Dissociative Identity Disorder TreatmentDissociative identity disorder affects a small part of the population. It is a complex medical condition, so there is a lot to learn about it.

Here is more on dissociative identity disorder: who gets it, what causes it, what its symptoms are, and how it’s treated.

What is Dissociative Identity Disorder?

This disorder has a specific characterization. It is when a person feels disconnected, as if that person wanted to escape from reality. But the escape is not voluntary. Instead, a person’s memory, thoughts, consciousness, and reality are disconnected.

As defined in the Diagnostic and Statistical Manual of Mental Disorders (DSM), there are three kinds of dissociative disorders.

Dissociative Amnesia

Amnesia happens when a person cannot recall certain things about themselves. This can be due to a traumatic event, abuse, or combat. Or, sometimes it has to do with life history. Yet, that is rarer. It can start suddenly and the length of time varies. It may last a few minutes, a few hours, or days. In some cases it can last for years.

Depersonalization Disorder

This disorder creates a sense of detachment. People who suffer from depersonalization disorder may feel that the things going on are unreal — almost as if they were in a movie. This unreal feeling affects a person’s feelings, sensations, thoughts, and actions. It may last a few moments and can often reoccur over the years.

Dissociative Identity Disorder

This is the disorder in this article. It used to be known as multiple personality disorder. A person with this disorder alternates personalities. They often believe there are voices in their head. These voices are not only unique but also have different voices, characteristics, personalities, mannerisms, and more.

A person who has this disorder will have memory lapses that include everything from day-to-day happenings to past trauma.

What are the Symptoms?

According to the National Alliance on Mental Illness, the symptoms and signs of dissociative identity disorders include:

  • Significant memory loss of specific times, people and events
  • Out-of-body experiences, such as feeling as though you are watching a movie of yourself
  • Mental health problems such as depression, anxiety, and thoughts of suicide
  • A sense of detachment from emotions, or emotional numbness
  • A lack of a sense of self-identity

One thing that is important is the risk factor associated with this disorder. Around 70 percent of those with DID have attempted suicide at some point in their lives. Self-injury is also common in these patients.

What Causes Dissociative Identity Disorder?

There are a few things that cause DID. These include long-term sexual abuse, child abuse, emotional abuse, physical abuse, and traumas like those from combat or natural disasters.

Who Gets Dissociative Identity Disorder?

While there is no specific roadmap of who gets this disorder, statistics show that around 90 percent of people with dissociative identity disorder have a past history of childhood neglect and abuse. And these numbers are not just from the United States but Canada and Europe too.

Dissociative identity disorder has related conditions that have trauma as a cause, such as:

  • Depression
  • Posttraumatic stress disorder
  • Anxiety
  • Borderline personality disorder
  • Substance abuse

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How is Dissociative Identity Disorder Diagnosed?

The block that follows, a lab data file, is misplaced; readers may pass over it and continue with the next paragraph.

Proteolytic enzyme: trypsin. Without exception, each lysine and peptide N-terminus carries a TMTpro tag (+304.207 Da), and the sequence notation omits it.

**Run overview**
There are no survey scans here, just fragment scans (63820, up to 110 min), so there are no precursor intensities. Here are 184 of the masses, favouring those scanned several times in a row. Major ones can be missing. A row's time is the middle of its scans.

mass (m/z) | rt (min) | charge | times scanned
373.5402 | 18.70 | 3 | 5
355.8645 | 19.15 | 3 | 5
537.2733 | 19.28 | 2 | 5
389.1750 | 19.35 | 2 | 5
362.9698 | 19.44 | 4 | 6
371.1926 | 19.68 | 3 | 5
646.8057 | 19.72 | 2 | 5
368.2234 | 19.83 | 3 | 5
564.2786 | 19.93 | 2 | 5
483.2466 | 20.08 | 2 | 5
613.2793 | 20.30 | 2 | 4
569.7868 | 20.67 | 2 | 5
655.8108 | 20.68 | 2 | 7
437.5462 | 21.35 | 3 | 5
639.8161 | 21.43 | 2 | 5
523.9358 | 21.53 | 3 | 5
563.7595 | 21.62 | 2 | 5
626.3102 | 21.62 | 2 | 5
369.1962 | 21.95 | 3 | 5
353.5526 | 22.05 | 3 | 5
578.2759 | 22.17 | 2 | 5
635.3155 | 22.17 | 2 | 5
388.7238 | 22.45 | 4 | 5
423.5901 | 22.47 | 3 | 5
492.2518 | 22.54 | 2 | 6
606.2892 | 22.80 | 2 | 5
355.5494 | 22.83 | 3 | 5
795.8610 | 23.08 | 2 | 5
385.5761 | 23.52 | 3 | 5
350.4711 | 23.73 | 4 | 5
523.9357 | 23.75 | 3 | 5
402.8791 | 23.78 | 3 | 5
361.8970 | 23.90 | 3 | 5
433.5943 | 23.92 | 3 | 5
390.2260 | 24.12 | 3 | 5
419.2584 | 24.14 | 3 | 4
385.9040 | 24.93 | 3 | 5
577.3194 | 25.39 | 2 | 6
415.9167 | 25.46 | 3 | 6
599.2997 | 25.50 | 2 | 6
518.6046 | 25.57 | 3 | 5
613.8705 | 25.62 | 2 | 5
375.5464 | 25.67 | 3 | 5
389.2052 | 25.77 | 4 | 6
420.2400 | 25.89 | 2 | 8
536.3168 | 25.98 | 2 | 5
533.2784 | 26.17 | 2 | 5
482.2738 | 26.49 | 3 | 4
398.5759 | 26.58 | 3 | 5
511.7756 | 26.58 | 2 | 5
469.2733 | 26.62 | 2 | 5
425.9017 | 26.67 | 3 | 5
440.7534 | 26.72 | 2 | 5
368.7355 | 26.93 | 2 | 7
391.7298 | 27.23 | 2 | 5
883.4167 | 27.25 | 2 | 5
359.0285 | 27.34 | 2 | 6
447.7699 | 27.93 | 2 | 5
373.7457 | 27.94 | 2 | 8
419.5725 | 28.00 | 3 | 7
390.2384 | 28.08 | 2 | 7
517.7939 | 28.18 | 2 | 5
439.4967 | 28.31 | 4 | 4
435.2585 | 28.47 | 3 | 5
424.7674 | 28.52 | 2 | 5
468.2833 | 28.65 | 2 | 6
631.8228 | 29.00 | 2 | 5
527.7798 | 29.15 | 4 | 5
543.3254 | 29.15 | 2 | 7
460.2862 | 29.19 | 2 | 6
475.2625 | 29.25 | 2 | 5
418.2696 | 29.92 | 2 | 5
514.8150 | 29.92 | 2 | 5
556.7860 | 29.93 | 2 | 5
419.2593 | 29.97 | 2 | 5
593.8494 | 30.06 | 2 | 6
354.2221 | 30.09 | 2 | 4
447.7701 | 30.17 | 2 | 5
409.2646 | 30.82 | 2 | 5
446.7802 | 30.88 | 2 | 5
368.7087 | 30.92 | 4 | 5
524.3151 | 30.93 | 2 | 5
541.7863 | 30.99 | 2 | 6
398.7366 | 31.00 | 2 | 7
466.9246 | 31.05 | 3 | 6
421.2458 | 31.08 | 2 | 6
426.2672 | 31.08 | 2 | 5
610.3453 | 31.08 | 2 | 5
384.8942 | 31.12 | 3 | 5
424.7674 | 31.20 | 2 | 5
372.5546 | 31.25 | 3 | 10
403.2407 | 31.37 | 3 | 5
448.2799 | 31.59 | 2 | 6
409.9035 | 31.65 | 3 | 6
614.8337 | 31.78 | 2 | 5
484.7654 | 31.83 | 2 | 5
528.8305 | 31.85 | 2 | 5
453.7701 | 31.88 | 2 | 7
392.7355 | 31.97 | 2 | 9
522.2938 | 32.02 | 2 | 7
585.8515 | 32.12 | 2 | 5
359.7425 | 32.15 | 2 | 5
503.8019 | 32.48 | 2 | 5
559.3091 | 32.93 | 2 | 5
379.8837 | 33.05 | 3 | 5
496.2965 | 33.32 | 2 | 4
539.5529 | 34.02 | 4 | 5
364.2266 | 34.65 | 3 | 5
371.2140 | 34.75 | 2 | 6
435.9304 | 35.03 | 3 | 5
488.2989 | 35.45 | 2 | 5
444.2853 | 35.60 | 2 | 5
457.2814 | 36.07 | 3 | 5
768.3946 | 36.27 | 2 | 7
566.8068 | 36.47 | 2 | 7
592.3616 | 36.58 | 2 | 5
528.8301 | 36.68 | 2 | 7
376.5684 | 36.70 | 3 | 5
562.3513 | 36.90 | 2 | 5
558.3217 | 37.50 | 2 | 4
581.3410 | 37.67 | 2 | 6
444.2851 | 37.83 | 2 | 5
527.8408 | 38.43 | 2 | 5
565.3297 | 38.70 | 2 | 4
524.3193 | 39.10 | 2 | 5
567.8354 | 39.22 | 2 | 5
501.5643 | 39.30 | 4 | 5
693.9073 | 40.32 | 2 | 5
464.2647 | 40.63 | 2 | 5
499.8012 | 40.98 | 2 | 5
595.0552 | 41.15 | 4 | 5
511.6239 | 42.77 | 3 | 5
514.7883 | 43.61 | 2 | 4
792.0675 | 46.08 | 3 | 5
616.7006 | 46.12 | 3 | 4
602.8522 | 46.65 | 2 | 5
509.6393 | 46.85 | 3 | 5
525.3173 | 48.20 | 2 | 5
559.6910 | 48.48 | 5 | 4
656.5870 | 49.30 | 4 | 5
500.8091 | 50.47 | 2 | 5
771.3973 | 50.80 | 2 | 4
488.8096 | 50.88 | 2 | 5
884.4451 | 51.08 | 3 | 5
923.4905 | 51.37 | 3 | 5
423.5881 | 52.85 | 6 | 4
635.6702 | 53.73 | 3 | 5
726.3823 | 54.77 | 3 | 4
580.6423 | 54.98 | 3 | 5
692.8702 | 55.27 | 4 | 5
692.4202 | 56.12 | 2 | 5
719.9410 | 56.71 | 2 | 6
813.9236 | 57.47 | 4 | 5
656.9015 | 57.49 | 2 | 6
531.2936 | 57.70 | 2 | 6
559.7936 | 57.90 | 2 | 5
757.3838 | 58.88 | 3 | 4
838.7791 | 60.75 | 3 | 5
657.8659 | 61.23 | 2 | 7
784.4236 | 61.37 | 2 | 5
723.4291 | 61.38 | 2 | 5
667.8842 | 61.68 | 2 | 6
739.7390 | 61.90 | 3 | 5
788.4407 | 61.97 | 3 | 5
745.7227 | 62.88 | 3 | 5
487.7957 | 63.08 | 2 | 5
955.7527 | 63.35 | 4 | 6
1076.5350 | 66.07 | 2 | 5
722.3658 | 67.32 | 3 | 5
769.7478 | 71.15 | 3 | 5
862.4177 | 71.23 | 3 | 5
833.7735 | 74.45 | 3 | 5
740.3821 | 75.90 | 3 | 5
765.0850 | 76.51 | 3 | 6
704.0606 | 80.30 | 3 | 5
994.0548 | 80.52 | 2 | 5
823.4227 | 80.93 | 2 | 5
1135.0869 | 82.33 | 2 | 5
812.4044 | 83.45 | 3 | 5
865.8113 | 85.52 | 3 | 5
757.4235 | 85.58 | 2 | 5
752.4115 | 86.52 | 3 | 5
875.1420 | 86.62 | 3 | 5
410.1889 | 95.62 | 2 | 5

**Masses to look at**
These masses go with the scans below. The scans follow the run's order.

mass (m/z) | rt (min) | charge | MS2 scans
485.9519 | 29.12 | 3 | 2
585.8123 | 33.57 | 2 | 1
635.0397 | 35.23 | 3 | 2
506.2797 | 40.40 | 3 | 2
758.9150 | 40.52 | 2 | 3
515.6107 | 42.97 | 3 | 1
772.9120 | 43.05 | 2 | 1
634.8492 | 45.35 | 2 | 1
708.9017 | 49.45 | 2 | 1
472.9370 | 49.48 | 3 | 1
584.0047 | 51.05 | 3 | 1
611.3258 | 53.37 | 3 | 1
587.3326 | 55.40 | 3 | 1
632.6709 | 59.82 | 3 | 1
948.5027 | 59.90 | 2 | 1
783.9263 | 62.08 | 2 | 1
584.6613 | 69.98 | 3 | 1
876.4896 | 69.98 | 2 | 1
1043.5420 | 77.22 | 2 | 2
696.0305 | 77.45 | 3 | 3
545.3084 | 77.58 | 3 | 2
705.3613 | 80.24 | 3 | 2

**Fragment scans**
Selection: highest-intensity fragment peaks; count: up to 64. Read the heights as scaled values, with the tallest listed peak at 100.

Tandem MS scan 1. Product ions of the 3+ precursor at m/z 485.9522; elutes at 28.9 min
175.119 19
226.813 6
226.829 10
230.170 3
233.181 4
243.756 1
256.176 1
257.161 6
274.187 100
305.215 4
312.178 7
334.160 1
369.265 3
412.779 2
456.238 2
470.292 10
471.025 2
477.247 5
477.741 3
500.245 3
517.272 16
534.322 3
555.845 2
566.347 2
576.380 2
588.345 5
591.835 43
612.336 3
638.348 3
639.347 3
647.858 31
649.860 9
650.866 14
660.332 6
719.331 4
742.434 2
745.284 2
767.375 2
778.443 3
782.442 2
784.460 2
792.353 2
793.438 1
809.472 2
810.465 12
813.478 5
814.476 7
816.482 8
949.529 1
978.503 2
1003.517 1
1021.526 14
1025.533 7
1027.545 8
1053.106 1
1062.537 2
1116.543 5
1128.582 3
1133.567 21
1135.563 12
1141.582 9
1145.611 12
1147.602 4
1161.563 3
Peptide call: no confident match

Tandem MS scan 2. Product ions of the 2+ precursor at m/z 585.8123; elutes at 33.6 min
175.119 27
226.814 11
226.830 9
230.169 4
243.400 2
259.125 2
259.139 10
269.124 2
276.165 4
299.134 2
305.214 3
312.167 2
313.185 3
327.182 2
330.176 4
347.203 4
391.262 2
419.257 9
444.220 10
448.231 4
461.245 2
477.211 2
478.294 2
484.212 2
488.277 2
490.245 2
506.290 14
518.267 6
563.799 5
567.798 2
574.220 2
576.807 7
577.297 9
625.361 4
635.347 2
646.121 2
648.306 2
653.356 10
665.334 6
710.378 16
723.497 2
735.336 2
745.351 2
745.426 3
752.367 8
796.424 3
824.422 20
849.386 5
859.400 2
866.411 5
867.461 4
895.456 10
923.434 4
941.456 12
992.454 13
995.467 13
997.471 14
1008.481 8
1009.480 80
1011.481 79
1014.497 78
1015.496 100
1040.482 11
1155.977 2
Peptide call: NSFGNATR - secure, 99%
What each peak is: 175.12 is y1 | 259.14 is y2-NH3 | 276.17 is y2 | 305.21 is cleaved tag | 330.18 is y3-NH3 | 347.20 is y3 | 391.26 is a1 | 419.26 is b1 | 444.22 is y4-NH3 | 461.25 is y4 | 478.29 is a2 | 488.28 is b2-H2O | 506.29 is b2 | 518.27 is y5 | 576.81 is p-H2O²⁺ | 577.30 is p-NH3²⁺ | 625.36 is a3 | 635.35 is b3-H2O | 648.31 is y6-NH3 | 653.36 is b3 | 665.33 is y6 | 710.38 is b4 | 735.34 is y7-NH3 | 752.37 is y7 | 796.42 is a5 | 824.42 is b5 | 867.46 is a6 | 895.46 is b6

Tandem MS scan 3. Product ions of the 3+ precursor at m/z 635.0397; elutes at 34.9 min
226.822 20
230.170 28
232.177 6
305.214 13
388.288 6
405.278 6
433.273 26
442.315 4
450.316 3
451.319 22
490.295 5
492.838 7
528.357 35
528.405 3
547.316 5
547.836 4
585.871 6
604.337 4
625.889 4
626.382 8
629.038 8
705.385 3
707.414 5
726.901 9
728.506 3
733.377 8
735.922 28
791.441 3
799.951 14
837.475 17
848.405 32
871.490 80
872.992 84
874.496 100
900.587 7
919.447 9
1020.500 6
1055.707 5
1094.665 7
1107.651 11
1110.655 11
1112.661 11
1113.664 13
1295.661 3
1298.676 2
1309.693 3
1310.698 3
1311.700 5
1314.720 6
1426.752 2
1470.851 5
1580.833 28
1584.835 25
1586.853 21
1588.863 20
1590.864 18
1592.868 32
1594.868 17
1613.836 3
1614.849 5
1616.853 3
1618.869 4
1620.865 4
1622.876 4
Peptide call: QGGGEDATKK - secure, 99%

A professional must diagnose this disorder. It is partially diagnosed through reviews of personal history or symptoms. There are some tests that can rule out if there are other issues instead of it being dissociative disorder.

Cultural background plays a part in this disorder. For example, a person from another country who is exposed to another culture may seem to exhibit an alternative personality.

Yet, this does not count. The disturbance must not be a normal part of a broadly accepted cultural or religious practice. As noted in the DSM-51, in many cultures around the world, experiences of being possessed are a normal part of spiritual practice and are not dissociative disorders.

What are the Treatment Options?

For those with a dissociative identity disorder, there are a few treatment methods available. The most effective include the following.


The most popular and successful treatment for dissociative identity disorder is psychotherapy. According to Psychiatry:

The goal of therapy is to help integrate the different elements of identity. Therapy may be intense and difficult as it involves remembering and coping with past traumatic experiences. Cognitive behavioral therapy and dialectical behavioral therapy are two commonly used types of therapy. Hypnosis has also been found to be helpful in the treatment of dissociative identity disorder.

Eye Movement Desensitization and Reprocessing (EMDR)

EMDR is another effective treatment option. This method focuses on the past, present, and future. The client thinks of a disturbing event. The client is then led through eye-tracking movement or bilateral stimulation. It has proven to be effective according to a study published in the Journal of Psychoactive Drugs.


While there are no specific medications that cure dissociative identity disorder, medication may treat some of the symptoms. For example, depression can be treated with anti-depressants.

How We Help

Here at Transformations, we offer customized treatment plans for all of our patients. We do not believe in a quick fix or a plan that is just like everyone else’s plan. Instead, we combine treatment options that are specific to the person.

Along with the above-mentioned treatment options, we also offer holistic treatment and experiential treatment, which includes EDMR.

If you or someone you love needs help with dissociative identity disorder, contact us so we can help.